Intense demand for compact cars has sent sales volume — and pricing — higher, even on pre-owned inventory. According to ADESA Inc.’s statistics, the wholesale prices of used compact cars increased from May to June of this year by approximately $300 to $7,376. The automotive industry has seen a surge in the compact car market in recent months. Supply is low and demand is high, and four-cylinder fuel-efficient cars are flying off the lots leaving sports utility vehicles and larger vehicles behind.
Within the pre-owned market, dealers are selling compact cars well beyond their blue book assessed values and making great returns. There has been a definite shift in the market. The demand for smaller cars has gone through the roof. Pricing for models are not really age dependent, but rather demand dependent.
Doug Deakin, a salesman at Toyota City, in Mamaroneck, N.Y., said, “In the past 90 days there has been a [buying] frenzy for preowned compact four-cylinder cars. Everything I have gotten in has sold immediately; everything we take in, we sell.” Deakin said the market for four-cylinder cars has increased by about 10% to 15% from last year, with their most popular sellers being the Camry and the Prius Hybrid.
Nick Belli, a salesman at Honda of New Rochelle in New York said “the Blue Book prices on Accords and Civics have gone up $1,000 since last year because of demand.” These prices are less negotiable as a result of such high demand. The 2006 and 2007 Civics and Accords are being sold for the same prices as new ones.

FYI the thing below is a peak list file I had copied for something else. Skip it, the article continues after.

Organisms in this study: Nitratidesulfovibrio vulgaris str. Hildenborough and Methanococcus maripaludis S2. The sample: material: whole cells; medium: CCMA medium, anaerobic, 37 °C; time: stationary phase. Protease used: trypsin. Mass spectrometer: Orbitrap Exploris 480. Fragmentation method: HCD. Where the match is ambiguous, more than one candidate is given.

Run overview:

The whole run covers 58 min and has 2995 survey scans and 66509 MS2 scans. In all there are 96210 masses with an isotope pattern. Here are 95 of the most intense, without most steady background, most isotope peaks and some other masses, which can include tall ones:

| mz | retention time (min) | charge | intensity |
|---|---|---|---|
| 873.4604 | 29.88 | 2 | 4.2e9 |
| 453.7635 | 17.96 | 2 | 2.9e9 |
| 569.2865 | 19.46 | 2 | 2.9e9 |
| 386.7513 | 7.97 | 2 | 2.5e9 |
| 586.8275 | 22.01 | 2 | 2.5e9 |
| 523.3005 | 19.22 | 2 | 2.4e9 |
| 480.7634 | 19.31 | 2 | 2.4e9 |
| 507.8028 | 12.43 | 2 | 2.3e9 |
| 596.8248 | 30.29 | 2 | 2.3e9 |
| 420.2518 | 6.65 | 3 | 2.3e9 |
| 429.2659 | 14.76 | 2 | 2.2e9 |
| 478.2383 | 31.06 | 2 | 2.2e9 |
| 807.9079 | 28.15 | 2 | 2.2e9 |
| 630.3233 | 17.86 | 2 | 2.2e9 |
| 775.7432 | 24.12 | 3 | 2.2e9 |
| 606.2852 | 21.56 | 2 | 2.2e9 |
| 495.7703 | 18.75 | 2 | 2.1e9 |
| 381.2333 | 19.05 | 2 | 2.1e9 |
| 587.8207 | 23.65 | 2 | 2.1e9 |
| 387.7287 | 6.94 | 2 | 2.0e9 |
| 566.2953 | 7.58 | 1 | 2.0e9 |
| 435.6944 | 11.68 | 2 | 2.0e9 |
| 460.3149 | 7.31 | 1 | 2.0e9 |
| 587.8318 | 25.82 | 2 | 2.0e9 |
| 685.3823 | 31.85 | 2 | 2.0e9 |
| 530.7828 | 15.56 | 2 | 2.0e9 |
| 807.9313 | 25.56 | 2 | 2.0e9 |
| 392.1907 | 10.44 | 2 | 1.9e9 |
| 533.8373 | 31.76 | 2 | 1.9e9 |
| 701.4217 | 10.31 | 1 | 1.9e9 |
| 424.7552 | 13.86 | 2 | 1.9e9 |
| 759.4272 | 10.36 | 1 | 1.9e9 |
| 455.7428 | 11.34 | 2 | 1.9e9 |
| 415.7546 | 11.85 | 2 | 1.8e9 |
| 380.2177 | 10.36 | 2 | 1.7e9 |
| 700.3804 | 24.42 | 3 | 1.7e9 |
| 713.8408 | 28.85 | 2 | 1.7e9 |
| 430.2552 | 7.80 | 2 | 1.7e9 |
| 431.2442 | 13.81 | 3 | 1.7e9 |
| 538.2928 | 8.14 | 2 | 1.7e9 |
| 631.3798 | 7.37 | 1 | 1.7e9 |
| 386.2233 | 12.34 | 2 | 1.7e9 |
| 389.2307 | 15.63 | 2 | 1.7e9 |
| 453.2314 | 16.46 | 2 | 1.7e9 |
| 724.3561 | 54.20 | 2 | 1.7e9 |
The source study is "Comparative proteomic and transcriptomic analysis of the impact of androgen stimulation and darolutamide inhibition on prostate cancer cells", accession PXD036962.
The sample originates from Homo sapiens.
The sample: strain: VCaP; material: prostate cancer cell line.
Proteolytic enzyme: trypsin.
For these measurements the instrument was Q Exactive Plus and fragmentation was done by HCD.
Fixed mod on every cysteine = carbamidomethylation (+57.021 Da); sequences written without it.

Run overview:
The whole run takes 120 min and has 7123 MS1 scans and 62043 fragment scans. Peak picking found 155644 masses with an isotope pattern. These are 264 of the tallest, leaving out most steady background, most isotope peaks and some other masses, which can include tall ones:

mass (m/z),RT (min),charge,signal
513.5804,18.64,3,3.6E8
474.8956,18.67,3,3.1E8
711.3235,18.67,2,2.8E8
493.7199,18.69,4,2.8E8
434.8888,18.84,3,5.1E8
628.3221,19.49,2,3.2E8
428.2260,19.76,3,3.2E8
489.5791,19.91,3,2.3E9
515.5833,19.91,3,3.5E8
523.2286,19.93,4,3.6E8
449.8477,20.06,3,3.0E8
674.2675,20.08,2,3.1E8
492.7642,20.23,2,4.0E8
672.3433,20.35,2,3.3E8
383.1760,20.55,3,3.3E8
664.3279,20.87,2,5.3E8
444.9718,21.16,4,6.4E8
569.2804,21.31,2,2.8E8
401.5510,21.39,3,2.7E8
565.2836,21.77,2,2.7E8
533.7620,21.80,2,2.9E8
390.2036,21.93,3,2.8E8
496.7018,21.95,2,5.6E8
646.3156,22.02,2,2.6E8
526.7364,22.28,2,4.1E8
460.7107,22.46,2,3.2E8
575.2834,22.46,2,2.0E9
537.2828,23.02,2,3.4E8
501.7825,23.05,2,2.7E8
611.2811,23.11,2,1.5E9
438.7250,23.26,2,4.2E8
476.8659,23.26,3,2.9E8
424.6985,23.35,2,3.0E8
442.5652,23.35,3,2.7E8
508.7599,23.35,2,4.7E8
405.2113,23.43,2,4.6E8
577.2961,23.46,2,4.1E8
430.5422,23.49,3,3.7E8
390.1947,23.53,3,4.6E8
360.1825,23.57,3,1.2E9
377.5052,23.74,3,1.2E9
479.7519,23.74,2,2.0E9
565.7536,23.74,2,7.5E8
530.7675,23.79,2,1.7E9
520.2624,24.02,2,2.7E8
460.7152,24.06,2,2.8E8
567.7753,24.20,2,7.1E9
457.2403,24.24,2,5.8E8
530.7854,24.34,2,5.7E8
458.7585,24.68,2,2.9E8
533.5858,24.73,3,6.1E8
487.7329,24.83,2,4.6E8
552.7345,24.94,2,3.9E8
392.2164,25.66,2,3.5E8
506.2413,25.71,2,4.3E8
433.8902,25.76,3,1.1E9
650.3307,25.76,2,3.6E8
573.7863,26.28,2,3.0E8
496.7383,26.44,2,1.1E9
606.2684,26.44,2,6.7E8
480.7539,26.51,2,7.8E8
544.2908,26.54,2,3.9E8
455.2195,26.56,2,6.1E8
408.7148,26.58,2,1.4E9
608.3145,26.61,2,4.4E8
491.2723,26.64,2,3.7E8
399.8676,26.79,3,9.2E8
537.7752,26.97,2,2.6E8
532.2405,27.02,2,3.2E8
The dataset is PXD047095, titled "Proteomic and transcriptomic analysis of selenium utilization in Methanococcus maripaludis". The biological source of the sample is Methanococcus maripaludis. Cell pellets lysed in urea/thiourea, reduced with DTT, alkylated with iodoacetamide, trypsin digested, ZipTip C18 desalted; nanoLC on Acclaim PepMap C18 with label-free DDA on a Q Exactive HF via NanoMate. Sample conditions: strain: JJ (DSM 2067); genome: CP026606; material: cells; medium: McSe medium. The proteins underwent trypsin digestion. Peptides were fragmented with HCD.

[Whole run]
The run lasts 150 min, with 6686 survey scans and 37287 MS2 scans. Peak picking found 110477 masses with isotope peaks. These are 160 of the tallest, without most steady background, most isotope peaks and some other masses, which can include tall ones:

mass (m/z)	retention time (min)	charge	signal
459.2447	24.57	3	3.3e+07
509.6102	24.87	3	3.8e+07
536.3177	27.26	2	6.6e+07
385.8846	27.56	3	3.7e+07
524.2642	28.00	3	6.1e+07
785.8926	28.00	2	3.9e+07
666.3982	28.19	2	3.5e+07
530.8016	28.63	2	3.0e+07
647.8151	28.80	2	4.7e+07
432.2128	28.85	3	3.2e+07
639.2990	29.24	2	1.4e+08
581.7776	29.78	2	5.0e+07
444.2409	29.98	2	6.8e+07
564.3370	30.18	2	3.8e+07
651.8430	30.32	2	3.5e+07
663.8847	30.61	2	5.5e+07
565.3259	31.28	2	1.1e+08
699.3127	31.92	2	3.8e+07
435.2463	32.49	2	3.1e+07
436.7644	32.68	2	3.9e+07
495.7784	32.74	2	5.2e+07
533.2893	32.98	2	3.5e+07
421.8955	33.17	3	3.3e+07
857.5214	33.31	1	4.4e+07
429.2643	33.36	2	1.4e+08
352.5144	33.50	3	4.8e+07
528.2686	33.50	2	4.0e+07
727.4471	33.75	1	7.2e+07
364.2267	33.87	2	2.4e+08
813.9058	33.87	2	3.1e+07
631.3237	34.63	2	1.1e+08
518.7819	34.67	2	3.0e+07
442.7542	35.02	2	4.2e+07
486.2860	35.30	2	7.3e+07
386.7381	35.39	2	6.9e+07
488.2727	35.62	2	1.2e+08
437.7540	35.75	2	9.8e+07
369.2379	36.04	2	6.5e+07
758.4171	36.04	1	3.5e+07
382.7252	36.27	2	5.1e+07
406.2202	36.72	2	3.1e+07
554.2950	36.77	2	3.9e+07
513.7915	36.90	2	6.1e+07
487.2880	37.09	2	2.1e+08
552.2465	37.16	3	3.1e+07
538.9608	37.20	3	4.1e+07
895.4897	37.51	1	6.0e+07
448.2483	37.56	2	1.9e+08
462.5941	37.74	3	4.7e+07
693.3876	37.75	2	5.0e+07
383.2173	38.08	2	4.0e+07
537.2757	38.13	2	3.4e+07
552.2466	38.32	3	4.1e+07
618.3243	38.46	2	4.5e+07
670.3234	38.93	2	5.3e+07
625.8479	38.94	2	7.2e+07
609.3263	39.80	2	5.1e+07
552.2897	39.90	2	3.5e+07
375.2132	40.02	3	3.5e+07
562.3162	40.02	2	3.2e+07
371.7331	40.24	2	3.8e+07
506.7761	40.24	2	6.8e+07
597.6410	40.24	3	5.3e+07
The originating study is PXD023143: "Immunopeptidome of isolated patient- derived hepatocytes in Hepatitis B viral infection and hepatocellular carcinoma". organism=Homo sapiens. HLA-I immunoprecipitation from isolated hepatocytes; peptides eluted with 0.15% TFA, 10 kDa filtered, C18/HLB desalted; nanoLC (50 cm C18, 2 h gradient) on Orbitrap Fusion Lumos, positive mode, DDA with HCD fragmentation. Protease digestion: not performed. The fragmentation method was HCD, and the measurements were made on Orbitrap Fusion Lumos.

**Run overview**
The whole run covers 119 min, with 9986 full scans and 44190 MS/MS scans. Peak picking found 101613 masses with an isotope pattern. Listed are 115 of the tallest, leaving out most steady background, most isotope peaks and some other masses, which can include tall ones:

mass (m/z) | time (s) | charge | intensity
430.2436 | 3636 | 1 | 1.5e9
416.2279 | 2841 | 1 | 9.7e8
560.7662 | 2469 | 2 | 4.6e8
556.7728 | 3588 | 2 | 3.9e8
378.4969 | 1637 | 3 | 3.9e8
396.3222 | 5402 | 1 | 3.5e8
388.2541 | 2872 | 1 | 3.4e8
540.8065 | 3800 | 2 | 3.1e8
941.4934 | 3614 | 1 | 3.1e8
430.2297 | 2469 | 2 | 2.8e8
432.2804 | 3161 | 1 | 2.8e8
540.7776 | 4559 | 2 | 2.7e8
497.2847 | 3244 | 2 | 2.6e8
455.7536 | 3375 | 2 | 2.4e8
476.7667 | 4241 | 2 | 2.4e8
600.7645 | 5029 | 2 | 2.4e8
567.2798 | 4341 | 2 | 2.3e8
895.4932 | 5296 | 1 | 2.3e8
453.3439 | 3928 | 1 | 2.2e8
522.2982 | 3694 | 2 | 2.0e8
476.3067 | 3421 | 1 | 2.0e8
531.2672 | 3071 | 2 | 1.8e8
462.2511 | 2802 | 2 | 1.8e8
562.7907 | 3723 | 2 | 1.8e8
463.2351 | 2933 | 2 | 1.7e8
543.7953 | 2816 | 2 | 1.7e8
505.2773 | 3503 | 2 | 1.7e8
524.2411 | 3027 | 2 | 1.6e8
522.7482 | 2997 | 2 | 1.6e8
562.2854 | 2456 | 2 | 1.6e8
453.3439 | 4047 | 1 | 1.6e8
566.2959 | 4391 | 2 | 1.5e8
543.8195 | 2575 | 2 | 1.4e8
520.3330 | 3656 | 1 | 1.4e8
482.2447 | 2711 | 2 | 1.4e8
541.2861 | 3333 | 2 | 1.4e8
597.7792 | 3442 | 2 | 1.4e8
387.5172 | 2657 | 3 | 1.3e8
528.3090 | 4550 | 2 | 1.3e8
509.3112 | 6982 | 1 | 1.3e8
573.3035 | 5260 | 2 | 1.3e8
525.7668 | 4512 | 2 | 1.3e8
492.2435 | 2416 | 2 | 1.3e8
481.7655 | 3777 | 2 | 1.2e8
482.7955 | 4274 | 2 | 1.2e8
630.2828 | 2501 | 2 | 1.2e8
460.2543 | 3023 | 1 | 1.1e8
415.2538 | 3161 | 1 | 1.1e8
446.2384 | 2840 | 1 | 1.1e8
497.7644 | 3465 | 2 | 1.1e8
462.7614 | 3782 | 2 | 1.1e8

Robert Albert, sales manager of Colorado River Ford in Bullhead City, Ariz., said “older model Focus, Cobalts, Aveos, and Escapes, essentially all the four-cylinder models, that were thousands of dollars behind book are now well over book. Values on preowned small cars have increased 30% to 40% over the past year. These compact cars sales make up about 33% to 40% of the sales per week.”
Negative equity has also become a growing problem as a result of the rush to trade in larger vehicles. Albert said “People are now looking at negative equity due to the fact that they are trading in their large trucks like the F-150 for smaller more fuel-efficient ones. The problem is, that the value of these large trucks has depreciated so much that they owe a substantial amount of money on their trades. Customers end up having to put thousands and thousands of dollars down.”
Many dealers use their respective parent companies for financing. Recently, credit companies have become more lenient. Toyota Auto Finance for example still offers monthly deals on pre-owned compact cars. The four-cylinder Toyota Camry that gives 30 miles to the gallon is currently being offered at a 4.99% finance rate.
Finance companies are more flexible now because people have limited or no credit. Financers want to keep the industry going, and keep the market going so they are more lenient and willing to give loans to less qualified customers.